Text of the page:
In my early years as a leader, I remember one of the first eye-popping conversations I had with an account executive (AE) on my team. You know the kind…
You pause for a few seconds, think hard, wonder if you heard the person correctly, hope you didn’t, and then say, “Wait, walk me through what you just said.”
So, what was the miss, you ask?
We were talking about how to open up an account we had never sold to — one of the world’s largest shipping companies — and she said, “I got hold of their Director of Marketing, and there’s no opportunity right now, so I’m not going to focus on that account for a while.”
Now, if you’re shaking your head and thinking of all the things you would say, whether as a leader or an Enterprise seller, I’m with you. However, if you’re reading that and thinking, “Sounds right to me!” then read on!
Enterprise selling is one of the most challenging sales processes around, and when you factor in that employees are constantly changing jobs, spending an average of 2.5 years in role, and that CEB data shows that 6.8 decision-makers are involved in each deal on average, we all have our work cut out for us.
What was so eye-popping about the above conversation is that, in enterprise, when the Director of Marketing turns us down for the moment, not only is it a great starting point for a relationship, but they are not, in fact, THE Director of Marketing.
That individual is also likely one of dozens, if not hundreds, of people in the organization with that title and, thus, has the power to influence or buy from you.
Here are a few tips to consider as you try to make the leap to sell to the enterprise space, plus tips on how to navigate it once you’re there.
How Do I Get Promoted from SMB/MM to Enterprise?
As a sales leader, one of the key things I look for is a rep who can run a consistent sales process and post consistent numbers.
It’s not about the dozen small deals or one large deal a year (for most industries) the rep closes. It’s more about:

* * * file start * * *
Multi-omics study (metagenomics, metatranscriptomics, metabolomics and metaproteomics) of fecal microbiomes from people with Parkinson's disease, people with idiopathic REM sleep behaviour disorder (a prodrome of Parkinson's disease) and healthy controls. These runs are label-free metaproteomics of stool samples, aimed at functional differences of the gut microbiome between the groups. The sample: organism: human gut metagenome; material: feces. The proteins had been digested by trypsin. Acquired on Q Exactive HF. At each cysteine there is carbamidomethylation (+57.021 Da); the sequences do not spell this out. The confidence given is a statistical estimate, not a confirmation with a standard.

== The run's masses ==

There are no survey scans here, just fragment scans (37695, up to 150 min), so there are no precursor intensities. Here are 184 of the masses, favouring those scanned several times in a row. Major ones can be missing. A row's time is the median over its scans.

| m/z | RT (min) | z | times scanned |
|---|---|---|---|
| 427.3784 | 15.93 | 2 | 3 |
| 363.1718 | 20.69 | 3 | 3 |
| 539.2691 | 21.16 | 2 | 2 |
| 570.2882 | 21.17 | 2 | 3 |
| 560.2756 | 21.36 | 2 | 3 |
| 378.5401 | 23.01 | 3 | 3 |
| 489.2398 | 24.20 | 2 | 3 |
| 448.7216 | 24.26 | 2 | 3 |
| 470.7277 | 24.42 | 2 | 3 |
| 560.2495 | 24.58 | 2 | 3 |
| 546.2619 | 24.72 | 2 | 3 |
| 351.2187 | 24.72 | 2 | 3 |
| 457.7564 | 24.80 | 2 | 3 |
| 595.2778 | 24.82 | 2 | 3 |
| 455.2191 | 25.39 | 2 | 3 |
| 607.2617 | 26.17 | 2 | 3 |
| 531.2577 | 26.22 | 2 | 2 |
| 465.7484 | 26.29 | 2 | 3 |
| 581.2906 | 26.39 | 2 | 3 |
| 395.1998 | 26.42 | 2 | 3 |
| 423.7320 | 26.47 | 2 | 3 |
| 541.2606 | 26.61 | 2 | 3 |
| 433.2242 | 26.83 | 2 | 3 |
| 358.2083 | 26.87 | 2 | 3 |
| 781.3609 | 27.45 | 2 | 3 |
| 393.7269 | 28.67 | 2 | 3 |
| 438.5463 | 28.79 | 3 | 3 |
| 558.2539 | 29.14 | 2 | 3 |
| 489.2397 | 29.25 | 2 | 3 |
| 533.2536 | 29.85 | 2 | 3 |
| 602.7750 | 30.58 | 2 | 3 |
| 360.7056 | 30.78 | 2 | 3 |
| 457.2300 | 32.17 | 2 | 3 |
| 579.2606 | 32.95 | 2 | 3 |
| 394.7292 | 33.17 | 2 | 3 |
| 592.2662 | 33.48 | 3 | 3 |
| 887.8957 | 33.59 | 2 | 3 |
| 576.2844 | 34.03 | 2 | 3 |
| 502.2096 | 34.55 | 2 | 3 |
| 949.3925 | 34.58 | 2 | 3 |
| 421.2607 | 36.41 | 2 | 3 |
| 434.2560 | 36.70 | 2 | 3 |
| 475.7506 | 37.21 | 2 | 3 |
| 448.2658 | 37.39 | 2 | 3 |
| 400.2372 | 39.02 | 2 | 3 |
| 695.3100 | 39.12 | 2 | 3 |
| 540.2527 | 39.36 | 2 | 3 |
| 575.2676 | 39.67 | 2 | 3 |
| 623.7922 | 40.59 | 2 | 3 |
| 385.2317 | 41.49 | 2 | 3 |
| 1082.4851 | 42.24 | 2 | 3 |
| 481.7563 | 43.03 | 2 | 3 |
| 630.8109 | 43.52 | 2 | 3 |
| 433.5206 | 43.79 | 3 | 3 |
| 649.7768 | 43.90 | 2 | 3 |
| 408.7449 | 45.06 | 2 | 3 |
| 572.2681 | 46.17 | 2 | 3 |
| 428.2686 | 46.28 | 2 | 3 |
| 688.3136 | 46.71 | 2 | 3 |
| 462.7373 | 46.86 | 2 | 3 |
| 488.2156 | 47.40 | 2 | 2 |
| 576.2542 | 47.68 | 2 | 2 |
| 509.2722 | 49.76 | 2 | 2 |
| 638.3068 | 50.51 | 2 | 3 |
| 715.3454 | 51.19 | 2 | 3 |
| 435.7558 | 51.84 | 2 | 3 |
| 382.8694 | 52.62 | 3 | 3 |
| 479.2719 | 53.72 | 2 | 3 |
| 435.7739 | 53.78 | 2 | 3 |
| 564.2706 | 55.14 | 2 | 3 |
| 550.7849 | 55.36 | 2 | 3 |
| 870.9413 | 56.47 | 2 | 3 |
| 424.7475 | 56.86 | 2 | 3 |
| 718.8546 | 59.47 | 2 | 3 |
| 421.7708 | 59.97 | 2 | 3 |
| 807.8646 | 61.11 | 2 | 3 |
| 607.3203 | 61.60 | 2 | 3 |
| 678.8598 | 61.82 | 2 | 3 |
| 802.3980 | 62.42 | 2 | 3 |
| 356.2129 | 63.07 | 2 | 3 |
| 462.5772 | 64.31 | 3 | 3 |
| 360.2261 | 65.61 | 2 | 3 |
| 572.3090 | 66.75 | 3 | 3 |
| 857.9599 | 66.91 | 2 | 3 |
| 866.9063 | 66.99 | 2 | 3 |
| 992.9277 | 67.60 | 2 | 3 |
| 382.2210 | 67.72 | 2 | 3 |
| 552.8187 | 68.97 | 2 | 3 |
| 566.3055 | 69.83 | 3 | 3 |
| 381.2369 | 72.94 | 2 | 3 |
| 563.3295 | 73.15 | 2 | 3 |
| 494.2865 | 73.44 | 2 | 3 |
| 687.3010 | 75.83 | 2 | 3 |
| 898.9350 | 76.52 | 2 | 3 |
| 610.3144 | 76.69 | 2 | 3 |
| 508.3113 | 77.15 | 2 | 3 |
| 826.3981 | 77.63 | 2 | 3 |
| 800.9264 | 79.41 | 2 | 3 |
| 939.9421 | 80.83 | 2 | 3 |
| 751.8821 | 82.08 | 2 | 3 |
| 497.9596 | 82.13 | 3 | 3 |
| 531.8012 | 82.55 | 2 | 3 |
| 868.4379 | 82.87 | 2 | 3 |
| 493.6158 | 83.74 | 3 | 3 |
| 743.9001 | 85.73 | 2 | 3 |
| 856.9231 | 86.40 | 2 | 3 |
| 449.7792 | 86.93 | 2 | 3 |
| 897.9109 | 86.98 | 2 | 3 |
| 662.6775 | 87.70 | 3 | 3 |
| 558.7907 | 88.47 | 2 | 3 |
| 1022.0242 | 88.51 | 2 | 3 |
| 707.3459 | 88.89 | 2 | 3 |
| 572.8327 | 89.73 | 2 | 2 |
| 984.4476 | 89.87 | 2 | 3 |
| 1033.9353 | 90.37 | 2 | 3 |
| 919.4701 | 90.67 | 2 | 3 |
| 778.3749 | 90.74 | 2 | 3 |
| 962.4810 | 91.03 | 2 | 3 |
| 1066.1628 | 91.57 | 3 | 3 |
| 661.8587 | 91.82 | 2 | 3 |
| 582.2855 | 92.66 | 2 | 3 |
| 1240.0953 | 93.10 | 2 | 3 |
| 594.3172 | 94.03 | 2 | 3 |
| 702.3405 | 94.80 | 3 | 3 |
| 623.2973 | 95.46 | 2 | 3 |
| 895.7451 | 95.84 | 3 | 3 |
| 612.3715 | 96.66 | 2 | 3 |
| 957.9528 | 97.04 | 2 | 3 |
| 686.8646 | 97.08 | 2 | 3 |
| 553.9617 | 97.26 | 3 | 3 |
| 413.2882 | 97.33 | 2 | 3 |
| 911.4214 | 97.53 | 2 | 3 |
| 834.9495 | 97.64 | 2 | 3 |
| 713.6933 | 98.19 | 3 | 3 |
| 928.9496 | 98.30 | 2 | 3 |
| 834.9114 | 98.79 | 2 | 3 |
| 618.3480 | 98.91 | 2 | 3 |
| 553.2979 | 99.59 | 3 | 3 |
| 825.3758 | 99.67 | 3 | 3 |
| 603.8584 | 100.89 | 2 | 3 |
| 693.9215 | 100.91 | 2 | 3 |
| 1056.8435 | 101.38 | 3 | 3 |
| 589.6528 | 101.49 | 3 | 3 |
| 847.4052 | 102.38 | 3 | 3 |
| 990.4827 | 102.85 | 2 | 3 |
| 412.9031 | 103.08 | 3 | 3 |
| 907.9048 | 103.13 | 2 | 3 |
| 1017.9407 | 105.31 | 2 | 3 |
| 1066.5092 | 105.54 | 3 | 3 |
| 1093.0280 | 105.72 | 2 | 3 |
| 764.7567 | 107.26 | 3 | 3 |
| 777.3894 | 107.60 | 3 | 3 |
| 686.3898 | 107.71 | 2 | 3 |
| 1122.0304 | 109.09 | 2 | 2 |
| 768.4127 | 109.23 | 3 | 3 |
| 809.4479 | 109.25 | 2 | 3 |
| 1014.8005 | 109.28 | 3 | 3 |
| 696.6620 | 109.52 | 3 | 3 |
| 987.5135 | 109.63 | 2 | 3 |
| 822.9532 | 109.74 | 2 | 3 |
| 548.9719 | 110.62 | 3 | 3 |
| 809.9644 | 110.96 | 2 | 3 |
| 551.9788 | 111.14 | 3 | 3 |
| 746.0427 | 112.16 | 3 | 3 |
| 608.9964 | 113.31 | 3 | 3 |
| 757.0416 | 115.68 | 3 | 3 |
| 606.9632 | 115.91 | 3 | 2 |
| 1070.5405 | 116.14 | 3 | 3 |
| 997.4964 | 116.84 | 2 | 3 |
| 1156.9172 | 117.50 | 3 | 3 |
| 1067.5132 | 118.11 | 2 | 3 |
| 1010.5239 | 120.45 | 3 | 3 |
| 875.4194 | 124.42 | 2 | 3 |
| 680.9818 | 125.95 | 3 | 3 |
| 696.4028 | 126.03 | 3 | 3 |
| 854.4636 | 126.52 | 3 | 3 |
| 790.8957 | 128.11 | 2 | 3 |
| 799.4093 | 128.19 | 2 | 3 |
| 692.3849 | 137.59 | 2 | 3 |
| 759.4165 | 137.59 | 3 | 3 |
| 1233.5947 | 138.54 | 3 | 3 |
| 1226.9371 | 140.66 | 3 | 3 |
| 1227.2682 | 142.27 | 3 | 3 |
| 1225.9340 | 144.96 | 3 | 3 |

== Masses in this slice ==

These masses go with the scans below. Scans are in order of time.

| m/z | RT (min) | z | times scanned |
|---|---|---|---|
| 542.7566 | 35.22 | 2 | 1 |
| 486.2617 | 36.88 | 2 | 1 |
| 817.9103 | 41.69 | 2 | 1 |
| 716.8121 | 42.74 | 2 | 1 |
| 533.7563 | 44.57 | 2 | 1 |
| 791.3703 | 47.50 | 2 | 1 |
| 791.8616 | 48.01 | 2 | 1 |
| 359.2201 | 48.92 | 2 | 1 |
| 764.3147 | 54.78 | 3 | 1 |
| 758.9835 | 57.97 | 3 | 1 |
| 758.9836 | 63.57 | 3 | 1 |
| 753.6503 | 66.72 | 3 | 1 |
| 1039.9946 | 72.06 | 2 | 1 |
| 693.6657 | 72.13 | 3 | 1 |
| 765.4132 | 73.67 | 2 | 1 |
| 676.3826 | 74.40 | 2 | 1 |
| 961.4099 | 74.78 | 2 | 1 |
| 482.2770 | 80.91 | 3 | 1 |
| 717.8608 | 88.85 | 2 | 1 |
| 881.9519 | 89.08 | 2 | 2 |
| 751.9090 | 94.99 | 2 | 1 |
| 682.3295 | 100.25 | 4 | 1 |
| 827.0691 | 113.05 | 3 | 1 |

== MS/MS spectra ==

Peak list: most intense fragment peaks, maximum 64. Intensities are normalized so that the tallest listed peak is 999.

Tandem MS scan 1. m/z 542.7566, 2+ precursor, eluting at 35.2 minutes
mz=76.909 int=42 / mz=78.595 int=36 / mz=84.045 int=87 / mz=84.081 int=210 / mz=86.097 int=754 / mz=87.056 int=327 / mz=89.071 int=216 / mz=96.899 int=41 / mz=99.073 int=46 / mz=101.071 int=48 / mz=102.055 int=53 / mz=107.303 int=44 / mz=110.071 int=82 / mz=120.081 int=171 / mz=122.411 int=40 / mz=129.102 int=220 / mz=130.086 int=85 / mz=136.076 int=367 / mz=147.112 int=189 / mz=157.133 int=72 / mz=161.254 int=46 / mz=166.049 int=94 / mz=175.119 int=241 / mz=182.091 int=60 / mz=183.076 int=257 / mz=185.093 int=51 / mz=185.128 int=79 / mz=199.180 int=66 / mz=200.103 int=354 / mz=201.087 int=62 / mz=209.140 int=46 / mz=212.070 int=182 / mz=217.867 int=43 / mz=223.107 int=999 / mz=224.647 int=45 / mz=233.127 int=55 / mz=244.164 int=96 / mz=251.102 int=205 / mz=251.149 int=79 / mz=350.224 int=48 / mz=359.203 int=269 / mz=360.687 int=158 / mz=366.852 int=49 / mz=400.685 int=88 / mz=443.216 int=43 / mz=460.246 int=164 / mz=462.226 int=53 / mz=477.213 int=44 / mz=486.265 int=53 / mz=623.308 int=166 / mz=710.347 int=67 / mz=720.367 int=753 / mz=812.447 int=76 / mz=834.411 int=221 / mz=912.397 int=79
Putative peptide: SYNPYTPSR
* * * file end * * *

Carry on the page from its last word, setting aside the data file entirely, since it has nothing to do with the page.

- How you bring in the slow and steady deals that consistently come in, and
- What your process is for managing those deals while chasing one or two monumental deals for the year
I define a monumental deal as one that closes for 3–4x your annual ACV.
Consider also that getting your deals to close consistently isn’t the sole indicator of success. My favorite interview question for anyone who has been successful in their sales career is, “Congratulations! HOW did you do it?”
Enterprise selling significantly narrows the playing field for you, limiting the number of accounts you can pursue. So having a tight process around how you identify your top accounts, how you systematically open them up, and how you connect internal dots is critical.
Cracking Open a New Account
With enterprise sales, you could be looking at accounts that have tens of thousands of employees, so here are a few tips on how to get cooking:
Explore your CRM immediately for any opportunities that were open in the last 24 months.
- Review LinkedIn to see if the main point of contact at the client (the person tagged to the opportunity) is still there.
- Reach out to introduce yourself and begin to understand why previous conversations didn’t materialize into a partnership.
Here’s a great #samsales tip for you as well: When you check LinkedIn and find that the opportunity point-of-contact is no longer at the same company, take one extra step to see who on your team owns the account that individual went to. Then do them a favor and give them a heads up that there may be a great connection to explore.